The Global Burden of Disease Study 2013 revealed that as life expectancy increases, the incidence of non-fatal diseases and injuries is on the rise.
The Global Burden of Disease Study gathers data regarding the patterns and trends of health parameters and disease conditions. Funded by the Bill and Melinda Gates Foundation, the information provided by the study is useful for governments and policy makers to decide on budget allocations and make plans for providing health services to the population.
AdvertisementThe Global Burden of Disease Study 2013 compiled data for acute and chronic diseases and injuries, and years living with disability (YLD) from 188 countries between 1990 and 2013. YLD takes into account health issues that cause pain, decreased mobility, hearing loss and vision loss, but are not fatal. The study evaluated 301 diseases and injuries and their 2337 sequelae. Data was obtained through several sources like systematic reviews, household surveys, hospital discharges and publications.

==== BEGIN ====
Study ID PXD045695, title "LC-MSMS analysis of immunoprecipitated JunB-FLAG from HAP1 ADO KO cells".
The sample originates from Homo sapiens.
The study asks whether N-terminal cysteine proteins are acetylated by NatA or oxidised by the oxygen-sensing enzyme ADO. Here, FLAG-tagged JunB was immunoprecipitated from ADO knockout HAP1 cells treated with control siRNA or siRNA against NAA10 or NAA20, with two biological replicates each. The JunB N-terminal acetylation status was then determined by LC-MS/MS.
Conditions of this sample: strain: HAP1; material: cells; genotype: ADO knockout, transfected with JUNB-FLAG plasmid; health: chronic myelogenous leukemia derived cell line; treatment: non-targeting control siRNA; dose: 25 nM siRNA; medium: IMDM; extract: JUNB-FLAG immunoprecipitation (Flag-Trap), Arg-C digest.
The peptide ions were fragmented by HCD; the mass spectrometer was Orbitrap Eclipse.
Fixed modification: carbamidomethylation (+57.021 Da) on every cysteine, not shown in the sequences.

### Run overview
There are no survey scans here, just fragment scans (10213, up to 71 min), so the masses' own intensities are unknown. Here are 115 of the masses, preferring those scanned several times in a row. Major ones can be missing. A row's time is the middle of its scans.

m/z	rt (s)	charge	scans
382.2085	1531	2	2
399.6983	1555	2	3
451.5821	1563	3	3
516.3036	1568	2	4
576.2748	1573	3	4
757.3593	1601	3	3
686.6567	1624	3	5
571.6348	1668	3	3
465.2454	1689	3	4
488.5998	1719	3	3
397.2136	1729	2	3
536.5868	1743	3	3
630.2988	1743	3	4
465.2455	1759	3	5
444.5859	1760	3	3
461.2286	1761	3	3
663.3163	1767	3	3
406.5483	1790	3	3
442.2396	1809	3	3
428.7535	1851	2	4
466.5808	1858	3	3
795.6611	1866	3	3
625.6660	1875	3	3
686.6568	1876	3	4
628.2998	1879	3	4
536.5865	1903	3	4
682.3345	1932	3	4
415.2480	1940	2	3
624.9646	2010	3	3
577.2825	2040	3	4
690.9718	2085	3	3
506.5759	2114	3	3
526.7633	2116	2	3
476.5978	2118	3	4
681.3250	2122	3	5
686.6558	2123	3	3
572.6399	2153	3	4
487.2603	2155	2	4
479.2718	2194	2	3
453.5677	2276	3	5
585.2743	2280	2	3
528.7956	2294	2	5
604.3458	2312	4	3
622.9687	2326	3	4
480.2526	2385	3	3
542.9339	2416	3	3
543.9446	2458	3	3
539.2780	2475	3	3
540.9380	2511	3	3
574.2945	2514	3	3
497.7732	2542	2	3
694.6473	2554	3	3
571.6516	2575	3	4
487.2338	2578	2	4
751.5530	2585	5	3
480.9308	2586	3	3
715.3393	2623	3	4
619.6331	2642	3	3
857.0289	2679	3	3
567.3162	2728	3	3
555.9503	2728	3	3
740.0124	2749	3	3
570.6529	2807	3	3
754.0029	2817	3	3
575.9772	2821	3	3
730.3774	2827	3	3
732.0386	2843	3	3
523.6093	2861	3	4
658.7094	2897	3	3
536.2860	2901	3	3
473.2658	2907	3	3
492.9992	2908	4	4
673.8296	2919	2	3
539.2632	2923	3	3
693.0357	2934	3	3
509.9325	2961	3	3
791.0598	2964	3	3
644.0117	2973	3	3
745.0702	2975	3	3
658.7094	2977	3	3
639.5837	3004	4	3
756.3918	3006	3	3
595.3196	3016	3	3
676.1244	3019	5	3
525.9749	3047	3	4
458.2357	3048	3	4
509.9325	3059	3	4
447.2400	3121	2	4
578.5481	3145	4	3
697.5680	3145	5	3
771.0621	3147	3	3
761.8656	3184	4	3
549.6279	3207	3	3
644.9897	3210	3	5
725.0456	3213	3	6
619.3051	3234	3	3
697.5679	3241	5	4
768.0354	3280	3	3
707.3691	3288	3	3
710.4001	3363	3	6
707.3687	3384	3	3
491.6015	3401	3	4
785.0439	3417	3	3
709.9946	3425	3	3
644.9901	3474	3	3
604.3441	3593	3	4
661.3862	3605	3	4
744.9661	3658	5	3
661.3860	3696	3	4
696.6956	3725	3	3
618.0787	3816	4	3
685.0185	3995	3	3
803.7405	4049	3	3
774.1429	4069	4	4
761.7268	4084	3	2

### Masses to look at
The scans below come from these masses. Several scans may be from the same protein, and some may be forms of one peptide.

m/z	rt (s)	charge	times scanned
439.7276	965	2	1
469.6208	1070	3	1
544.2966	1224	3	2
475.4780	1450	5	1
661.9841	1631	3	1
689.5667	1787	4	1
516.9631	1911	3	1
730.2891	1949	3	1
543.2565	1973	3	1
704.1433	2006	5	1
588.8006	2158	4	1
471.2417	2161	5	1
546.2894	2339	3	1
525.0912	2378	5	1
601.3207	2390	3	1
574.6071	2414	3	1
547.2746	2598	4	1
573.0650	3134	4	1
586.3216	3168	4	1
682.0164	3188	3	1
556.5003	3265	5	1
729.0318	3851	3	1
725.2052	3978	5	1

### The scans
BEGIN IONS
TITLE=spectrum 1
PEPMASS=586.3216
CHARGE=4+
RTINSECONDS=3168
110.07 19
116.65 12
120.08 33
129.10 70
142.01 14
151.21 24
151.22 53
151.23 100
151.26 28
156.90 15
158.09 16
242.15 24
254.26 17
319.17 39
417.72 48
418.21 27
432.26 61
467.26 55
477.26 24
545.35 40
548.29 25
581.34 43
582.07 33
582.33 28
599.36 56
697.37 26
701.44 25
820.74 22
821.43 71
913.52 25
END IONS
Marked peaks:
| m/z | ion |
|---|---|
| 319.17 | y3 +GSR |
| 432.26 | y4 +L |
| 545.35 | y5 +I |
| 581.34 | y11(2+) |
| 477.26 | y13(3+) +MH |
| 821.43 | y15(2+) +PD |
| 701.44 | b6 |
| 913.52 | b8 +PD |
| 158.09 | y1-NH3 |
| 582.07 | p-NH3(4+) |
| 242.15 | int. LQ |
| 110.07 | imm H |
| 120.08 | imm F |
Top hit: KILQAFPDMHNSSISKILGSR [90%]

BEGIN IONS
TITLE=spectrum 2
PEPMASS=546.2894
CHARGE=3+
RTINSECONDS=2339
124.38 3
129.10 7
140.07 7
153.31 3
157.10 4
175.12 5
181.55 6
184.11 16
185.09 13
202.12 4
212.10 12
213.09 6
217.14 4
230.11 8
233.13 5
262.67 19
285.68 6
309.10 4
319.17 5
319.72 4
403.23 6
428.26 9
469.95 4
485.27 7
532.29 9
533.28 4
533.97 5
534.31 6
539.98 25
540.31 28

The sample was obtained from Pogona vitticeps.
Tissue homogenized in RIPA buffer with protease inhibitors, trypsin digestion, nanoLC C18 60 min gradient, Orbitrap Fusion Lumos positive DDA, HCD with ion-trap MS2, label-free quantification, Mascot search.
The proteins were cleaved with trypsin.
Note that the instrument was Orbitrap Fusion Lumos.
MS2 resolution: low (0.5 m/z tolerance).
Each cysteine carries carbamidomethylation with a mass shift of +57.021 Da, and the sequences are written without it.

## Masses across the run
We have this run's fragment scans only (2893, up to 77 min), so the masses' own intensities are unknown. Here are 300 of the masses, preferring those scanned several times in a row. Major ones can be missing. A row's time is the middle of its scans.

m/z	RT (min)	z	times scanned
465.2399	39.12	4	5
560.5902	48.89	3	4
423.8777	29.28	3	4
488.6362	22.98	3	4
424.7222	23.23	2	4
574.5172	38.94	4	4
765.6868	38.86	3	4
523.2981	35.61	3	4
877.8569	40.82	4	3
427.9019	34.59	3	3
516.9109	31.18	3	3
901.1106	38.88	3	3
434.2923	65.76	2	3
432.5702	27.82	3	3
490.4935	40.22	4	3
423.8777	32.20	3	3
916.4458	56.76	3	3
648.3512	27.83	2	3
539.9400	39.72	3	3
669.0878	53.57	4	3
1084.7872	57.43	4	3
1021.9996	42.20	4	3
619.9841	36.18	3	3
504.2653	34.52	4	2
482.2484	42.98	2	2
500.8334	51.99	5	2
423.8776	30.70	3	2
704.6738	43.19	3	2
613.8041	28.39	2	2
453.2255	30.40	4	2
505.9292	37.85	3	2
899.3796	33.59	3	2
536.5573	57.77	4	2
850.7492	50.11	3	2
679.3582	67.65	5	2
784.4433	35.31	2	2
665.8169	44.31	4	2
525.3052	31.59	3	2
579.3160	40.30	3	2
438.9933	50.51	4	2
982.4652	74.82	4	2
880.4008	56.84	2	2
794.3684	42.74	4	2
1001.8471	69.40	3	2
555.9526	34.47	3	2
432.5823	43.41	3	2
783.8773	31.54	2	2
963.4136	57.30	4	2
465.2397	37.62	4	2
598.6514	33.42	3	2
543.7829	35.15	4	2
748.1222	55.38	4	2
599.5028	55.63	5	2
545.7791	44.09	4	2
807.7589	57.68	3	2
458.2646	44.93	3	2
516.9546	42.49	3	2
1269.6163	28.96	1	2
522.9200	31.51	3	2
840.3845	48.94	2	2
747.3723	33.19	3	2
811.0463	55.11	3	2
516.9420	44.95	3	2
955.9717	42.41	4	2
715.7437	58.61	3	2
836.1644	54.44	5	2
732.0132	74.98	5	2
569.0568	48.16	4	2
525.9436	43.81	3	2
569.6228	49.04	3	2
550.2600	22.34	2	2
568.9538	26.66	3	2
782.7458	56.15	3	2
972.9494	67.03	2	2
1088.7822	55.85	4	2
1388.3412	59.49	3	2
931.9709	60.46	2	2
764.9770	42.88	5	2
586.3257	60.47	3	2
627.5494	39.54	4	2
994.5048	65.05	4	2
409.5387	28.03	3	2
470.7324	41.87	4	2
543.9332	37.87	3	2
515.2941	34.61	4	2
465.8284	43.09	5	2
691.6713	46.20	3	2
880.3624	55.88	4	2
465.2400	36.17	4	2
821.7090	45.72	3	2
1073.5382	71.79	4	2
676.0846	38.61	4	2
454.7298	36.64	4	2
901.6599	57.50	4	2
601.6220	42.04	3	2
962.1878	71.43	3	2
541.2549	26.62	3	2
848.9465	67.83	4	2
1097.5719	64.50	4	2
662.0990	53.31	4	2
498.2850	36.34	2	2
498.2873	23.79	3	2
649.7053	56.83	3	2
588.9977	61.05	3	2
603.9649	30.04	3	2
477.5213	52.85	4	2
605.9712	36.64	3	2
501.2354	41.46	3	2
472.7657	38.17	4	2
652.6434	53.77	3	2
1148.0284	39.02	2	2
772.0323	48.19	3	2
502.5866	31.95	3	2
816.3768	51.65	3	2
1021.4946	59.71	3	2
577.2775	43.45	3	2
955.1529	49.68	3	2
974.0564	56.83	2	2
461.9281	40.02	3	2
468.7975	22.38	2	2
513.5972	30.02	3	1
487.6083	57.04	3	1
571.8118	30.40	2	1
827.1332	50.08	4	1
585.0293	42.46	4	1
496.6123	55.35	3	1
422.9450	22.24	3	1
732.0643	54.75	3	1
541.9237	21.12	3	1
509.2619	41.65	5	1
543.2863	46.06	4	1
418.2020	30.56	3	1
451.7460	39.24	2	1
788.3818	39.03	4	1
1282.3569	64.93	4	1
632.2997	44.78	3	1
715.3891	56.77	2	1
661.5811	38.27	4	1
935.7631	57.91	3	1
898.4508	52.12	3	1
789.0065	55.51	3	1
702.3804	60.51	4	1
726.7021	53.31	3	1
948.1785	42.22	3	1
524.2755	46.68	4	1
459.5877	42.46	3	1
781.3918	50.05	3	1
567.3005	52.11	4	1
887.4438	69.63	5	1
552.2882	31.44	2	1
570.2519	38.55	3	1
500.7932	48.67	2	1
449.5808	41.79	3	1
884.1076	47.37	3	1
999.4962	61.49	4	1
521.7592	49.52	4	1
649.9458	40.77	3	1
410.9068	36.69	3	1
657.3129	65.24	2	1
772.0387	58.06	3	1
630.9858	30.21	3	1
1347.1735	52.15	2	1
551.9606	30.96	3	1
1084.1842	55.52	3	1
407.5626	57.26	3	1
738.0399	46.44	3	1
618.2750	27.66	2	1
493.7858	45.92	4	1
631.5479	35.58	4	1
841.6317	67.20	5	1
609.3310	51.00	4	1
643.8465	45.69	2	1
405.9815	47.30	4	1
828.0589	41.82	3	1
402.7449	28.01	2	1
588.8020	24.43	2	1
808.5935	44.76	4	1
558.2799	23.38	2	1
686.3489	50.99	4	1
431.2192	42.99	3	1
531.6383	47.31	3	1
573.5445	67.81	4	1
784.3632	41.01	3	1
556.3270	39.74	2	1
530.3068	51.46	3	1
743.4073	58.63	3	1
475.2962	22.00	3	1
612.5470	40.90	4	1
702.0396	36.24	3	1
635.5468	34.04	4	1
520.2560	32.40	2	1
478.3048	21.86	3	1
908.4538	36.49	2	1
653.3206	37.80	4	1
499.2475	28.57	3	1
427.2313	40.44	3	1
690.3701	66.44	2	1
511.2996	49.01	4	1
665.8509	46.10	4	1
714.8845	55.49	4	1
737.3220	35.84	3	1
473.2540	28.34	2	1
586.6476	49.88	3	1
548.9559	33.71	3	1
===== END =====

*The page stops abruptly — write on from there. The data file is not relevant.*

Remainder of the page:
The study revealed some interesting facts:
a) Tension-type headaches,
b) Iron-deficiency anemia,
c) Glucose-6-phosphate dehydrogenase deficiency trait,
d) Hearing loss,
e) Asymptomatic genital herpes,
g) and Ascariasis (a round worm infestation).
A detailed look at the list will reveal that among chronic diseases, non-communicable diseases are becoming more common than infectious diseases.
Thus, the aim of the health care policies should be directed not only at - live long but also - live healthy. A number of conditions that are associated with YLD can be prevented. Thus, the governments should direct their resources to these ailments to reduce the global burden of disease.
Global Burden of Disease Study 2013 Collaborators. Global, regional, and national incidence, prevalence, and years lived with disability for 301 acute and chronic diseases and injuries in 188 countries, 1990-2013: a systematic analysis for the Global Burden of Disease Study 2013. www.thelancet.com Published Online June 8, 2015 http://dx.doi.org/10.1016/S0140-6736(15)60692-4